8. A smile from a stranger. New York is often described as hectic and filled with aggressive, rude people. True, but there are more nice people than mean. When I am late to work, the security officer always greets me with a smile and “good morning doc!” This brings a smile to my face even when I am feeling harried.

7. Fulfilling and exciting career. I love my work and feel like it loves me. I give my best and receive back much more.

6. Personal growth and awareness. This past summer was “the perfect storm,” as one friend put it: I got a major job promotion, was reeling from my father's recent diagnosis with a terminal illness, and then we had two miscarriages almost back to back. To be honest, I was overwhelmed with it all, and the resulting crisis led me to reconsider my life. It caused me to realize that I had not dealt appropriately with stress, going far back in time, and it became clear that I would need to make major changes to maintain my sanity and my marriage. The past four months I have done a tremendous amount of work to better define my dreams and aspirations and get grounded. This has resulted in an improved marriage and a better, more confident self.

5. Health. At my work I see a lot of patients similar in age to me with debilitating diseases, both physical and mental. I try to remember to be grateful for both my and Mo's health each morning as we get up.

4. Safety. This is a bit amorphous, but safety means that Mo and I have enough emotional reserve to weather storms. We have learned a tremendous amount about each other, sometimes startling, but all good to share. We also have stable careers which is very reassuring during this economic downturn.

3. Friends. I have not nurtured my friendships as well as I should. I hope in the next few months to pay better attention to this area of my life and am grateful for the presence of friends in my life.

2. Family. They may drive me nuts at times, but when push comes to shove, my brothers and sister have always offered their support to me.

1. Mo. Even sitting here in this airplane seat beside me, Mo offers me unconditional love. I feel it, I see it, I know it. I am a lucky human being to be able to walk on this journey of life with her. I think we are going to have a lot of fun and fulfillment in our love together. And hopefully, we can share that fun and fulfilment with a family of our own.

What are you thankful for in your life?


Mo here.

Wanted to say a quick hello. I am thankful for many of the same things as Will - family, friends, my health (knock wood) , and of course Will. I am also thankful that we live in NYC and have the emotional and financial resources to be able to pursue our dream of having a family together.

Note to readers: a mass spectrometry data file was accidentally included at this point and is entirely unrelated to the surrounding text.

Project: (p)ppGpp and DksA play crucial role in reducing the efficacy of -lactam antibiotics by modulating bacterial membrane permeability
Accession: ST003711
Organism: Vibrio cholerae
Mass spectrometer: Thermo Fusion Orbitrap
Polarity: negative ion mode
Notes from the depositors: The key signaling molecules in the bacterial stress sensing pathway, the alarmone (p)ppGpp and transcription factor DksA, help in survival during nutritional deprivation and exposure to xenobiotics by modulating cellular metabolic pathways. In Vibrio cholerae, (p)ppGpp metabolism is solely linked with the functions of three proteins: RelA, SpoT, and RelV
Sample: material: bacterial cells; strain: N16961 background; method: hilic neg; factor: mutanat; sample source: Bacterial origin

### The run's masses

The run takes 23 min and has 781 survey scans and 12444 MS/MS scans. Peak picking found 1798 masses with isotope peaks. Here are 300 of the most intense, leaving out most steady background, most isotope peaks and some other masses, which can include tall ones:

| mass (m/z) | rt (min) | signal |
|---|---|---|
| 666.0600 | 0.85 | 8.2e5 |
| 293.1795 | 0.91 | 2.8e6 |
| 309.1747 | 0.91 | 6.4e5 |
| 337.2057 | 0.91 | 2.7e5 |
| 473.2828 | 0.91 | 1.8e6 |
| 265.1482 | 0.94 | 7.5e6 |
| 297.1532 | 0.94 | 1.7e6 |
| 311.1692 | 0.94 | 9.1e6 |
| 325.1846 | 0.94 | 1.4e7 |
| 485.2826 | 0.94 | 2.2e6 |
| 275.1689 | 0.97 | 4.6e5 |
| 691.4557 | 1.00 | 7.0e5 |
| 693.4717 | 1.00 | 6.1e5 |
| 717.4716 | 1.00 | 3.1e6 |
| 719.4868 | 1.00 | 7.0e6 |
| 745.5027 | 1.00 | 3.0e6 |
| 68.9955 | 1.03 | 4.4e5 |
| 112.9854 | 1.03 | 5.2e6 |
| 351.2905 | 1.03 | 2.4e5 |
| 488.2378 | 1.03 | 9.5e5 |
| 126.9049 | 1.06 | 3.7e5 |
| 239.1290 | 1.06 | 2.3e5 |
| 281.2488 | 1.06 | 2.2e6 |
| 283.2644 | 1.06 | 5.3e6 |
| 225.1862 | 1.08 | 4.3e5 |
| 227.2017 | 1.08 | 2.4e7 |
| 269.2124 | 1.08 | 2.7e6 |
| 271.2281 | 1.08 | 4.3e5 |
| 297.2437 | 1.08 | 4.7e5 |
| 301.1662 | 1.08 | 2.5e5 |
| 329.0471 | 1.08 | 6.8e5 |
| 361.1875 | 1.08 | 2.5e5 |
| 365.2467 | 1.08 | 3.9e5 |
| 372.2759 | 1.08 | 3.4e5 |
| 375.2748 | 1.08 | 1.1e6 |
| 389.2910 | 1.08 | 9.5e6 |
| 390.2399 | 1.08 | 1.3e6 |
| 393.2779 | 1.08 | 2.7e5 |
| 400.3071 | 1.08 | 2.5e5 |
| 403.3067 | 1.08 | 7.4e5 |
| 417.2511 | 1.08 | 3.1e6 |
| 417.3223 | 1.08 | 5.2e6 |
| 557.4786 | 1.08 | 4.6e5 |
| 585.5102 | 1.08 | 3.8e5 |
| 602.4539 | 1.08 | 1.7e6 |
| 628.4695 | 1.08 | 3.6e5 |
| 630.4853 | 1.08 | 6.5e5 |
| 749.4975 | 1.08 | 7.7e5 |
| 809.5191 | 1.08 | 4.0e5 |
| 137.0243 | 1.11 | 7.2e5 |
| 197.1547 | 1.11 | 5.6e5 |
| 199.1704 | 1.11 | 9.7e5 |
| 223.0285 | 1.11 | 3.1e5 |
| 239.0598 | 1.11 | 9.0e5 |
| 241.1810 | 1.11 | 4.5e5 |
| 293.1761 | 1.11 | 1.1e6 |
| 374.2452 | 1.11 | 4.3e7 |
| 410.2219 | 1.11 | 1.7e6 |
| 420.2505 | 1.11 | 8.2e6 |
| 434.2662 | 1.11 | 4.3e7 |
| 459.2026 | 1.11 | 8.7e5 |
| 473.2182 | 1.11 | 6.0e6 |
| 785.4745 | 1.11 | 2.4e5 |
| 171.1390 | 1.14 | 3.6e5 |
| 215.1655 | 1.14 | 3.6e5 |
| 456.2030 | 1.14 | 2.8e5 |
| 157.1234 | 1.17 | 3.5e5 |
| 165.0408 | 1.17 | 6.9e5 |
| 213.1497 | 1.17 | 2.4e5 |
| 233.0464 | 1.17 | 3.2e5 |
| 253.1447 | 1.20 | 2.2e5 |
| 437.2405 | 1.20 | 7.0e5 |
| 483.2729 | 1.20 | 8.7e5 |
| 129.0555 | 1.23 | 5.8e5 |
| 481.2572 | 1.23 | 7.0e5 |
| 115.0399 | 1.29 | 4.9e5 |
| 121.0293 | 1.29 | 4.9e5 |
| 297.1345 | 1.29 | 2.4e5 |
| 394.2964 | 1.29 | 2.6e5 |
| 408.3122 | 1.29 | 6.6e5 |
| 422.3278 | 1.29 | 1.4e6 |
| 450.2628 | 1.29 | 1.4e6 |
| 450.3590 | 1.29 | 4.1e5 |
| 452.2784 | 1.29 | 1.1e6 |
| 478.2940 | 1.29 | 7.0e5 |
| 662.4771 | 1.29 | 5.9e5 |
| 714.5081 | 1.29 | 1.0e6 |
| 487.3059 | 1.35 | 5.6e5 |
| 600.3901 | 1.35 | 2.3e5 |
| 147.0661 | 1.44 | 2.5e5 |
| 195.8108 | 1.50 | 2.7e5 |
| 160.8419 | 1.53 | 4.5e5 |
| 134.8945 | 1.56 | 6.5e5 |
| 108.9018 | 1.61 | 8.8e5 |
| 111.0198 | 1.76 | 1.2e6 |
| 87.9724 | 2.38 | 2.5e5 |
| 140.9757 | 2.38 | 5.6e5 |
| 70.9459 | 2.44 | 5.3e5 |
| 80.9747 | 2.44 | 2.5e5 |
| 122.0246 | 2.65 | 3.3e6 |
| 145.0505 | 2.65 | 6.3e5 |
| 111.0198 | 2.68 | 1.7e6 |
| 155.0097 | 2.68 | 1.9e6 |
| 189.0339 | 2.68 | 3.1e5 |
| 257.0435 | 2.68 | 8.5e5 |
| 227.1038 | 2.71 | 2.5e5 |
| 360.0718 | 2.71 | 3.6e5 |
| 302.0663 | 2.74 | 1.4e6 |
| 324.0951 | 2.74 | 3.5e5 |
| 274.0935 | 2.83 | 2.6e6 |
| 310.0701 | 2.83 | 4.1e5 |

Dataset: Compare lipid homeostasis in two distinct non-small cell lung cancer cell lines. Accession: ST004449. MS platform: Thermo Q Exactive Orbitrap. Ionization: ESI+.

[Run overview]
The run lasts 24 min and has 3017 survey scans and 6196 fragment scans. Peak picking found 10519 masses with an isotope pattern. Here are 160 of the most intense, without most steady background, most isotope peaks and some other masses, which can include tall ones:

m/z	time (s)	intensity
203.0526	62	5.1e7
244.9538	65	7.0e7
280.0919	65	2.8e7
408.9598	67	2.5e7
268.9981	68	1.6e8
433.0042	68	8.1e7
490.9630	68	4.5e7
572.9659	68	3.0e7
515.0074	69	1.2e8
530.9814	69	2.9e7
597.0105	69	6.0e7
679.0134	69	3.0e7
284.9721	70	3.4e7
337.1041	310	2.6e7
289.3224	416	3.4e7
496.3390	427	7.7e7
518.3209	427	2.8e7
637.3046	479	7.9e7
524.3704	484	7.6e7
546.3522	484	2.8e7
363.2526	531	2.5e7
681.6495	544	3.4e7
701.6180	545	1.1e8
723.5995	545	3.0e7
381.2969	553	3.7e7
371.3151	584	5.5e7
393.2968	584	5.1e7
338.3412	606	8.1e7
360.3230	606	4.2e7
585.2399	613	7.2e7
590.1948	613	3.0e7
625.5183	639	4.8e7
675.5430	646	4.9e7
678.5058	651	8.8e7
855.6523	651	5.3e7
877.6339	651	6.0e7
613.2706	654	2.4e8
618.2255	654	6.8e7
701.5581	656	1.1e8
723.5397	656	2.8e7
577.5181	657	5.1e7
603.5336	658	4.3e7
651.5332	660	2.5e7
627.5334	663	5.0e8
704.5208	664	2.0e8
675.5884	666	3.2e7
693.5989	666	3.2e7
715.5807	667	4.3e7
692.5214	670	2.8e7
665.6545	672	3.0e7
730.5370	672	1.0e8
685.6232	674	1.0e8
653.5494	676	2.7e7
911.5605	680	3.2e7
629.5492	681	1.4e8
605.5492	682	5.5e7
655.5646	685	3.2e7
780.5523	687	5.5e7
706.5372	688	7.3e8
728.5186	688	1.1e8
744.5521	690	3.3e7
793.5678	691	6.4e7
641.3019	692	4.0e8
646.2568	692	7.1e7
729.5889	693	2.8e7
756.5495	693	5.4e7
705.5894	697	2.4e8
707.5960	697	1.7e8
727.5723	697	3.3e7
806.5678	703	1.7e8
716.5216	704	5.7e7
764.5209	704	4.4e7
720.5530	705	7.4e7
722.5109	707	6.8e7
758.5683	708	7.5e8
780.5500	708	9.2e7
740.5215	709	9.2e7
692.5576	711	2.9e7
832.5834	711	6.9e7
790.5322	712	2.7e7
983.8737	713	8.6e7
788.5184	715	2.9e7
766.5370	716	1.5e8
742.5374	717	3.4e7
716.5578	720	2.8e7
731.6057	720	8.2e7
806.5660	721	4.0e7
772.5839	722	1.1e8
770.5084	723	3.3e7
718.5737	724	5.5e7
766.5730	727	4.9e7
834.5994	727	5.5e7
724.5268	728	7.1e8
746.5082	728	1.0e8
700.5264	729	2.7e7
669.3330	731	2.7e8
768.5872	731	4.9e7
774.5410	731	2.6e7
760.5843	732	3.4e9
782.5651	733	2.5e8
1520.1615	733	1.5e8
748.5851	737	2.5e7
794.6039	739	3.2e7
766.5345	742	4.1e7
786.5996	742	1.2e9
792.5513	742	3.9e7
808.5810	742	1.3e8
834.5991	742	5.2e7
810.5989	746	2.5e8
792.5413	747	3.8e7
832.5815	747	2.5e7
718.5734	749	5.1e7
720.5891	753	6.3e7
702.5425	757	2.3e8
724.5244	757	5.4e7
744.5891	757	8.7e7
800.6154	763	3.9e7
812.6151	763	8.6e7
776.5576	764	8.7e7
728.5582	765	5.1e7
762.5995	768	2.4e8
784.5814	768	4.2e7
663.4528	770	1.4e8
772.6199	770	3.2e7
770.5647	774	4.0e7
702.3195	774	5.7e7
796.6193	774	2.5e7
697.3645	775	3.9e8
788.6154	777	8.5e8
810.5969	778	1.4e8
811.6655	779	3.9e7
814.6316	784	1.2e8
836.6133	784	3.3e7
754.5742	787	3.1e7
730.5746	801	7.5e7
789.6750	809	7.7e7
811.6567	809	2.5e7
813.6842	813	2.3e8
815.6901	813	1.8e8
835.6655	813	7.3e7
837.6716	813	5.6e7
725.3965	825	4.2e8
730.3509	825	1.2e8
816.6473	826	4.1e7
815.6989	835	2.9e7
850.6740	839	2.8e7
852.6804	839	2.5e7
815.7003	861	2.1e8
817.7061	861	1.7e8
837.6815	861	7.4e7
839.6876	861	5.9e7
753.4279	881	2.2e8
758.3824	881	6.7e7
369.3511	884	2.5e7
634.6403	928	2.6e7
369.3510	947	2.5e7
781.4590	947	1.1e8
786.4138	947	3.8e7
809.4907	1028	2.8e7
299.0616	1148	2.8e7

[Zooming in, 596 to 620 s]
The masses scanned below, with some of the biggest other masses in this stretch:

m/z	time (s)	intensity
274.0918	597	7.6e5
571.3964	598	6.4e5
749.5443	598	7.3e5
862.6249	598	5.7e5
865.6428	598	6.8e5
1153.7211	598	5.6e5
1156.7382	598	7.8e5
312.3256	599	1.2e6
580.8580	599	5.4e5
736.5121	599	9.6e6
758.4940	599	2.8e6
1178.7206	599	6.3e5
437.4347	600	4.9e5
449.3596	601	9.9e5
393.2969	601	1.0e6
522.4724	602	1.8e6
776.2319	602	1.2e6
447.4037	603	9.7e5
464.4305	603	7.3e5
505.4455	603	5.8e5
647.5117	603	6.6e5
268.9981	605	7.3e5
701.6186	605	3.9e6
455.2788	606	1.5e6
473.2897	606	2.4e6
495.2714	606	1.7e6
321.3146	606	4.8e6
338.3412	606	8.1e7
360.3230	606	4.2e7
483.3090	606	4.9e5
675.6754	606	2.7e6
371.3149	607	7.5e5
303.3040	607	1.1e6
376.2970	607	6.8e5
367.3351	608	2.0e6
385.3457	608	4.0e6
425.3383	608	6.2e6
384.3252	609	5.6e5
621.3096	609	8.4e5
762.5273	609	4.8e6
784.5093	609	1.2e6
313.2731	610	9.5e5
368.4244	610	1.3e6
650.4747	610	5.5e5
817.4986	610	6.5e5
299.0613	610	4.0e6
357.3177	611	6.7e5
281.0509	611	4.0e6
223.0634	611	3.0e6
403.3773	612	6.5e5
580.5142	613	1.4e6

But I also wanted to pipe in and say how grateful I am to have found the blog community. When Will and I started this, we saw it as sort of a couples' journal of our IVF process, and it is. But neither one of us anticipated how meaningful it would be to hear from others in our same position. So that is one more thing we are thankful for. We read each and every comment. And honestly, we've been extremely moved by all of your stories and support.


Monday, November 24, 2008

Rocket man

I don't get many check-ups. Maybe since I am a doctor I think I don't need to have them, the "I know better" syndrome. Maybe I am scared of the unknown or of sharing my deepest secrets or most intimate body parts with a colleague. Maybe I think I know the limitations of medicine.

But with IVF, I cannot escape. Certain tests are dictated by our RE and others by my partner in crime, Mo. Deep down I want to be healthy, so the desire is also mine. And since Mo takes her shots and goes to her monitoring every day, I figure I can do my part too.

Which leads me to The Rocket.

My urologist wanted me to get my sperm DNA tested to be sure that a medication I'm taking is not affecting my swimmers. There is only one laboratory in the world that performs the test to detect damage in the DNA of sperm (aka sperm chromatin structure assay). And this lab is in - of all places - South Dakota.

To get my sample from New York to South Dakota, Fed Ex (for a cool $150) ships a sort-of-mushroom-shaped contraption that contains a white metal tank filled with dry ice. It is ridiculously bulky and even more ridiculously heavy - weighing probably 20 pounds. Mo and I took one look at it last cycle and christened it "The Rocket."

So when my urologist said I needed The Rocket again, I had it sent to my sister's apartment. Like I want my sister to know that I even have sperm! Sigh. But she has a doorman who will accept items like bulky steel rockets in the middle of the day. And Mo and I do not have a doorman (and with all we are spending on IVF, may never have a doorman).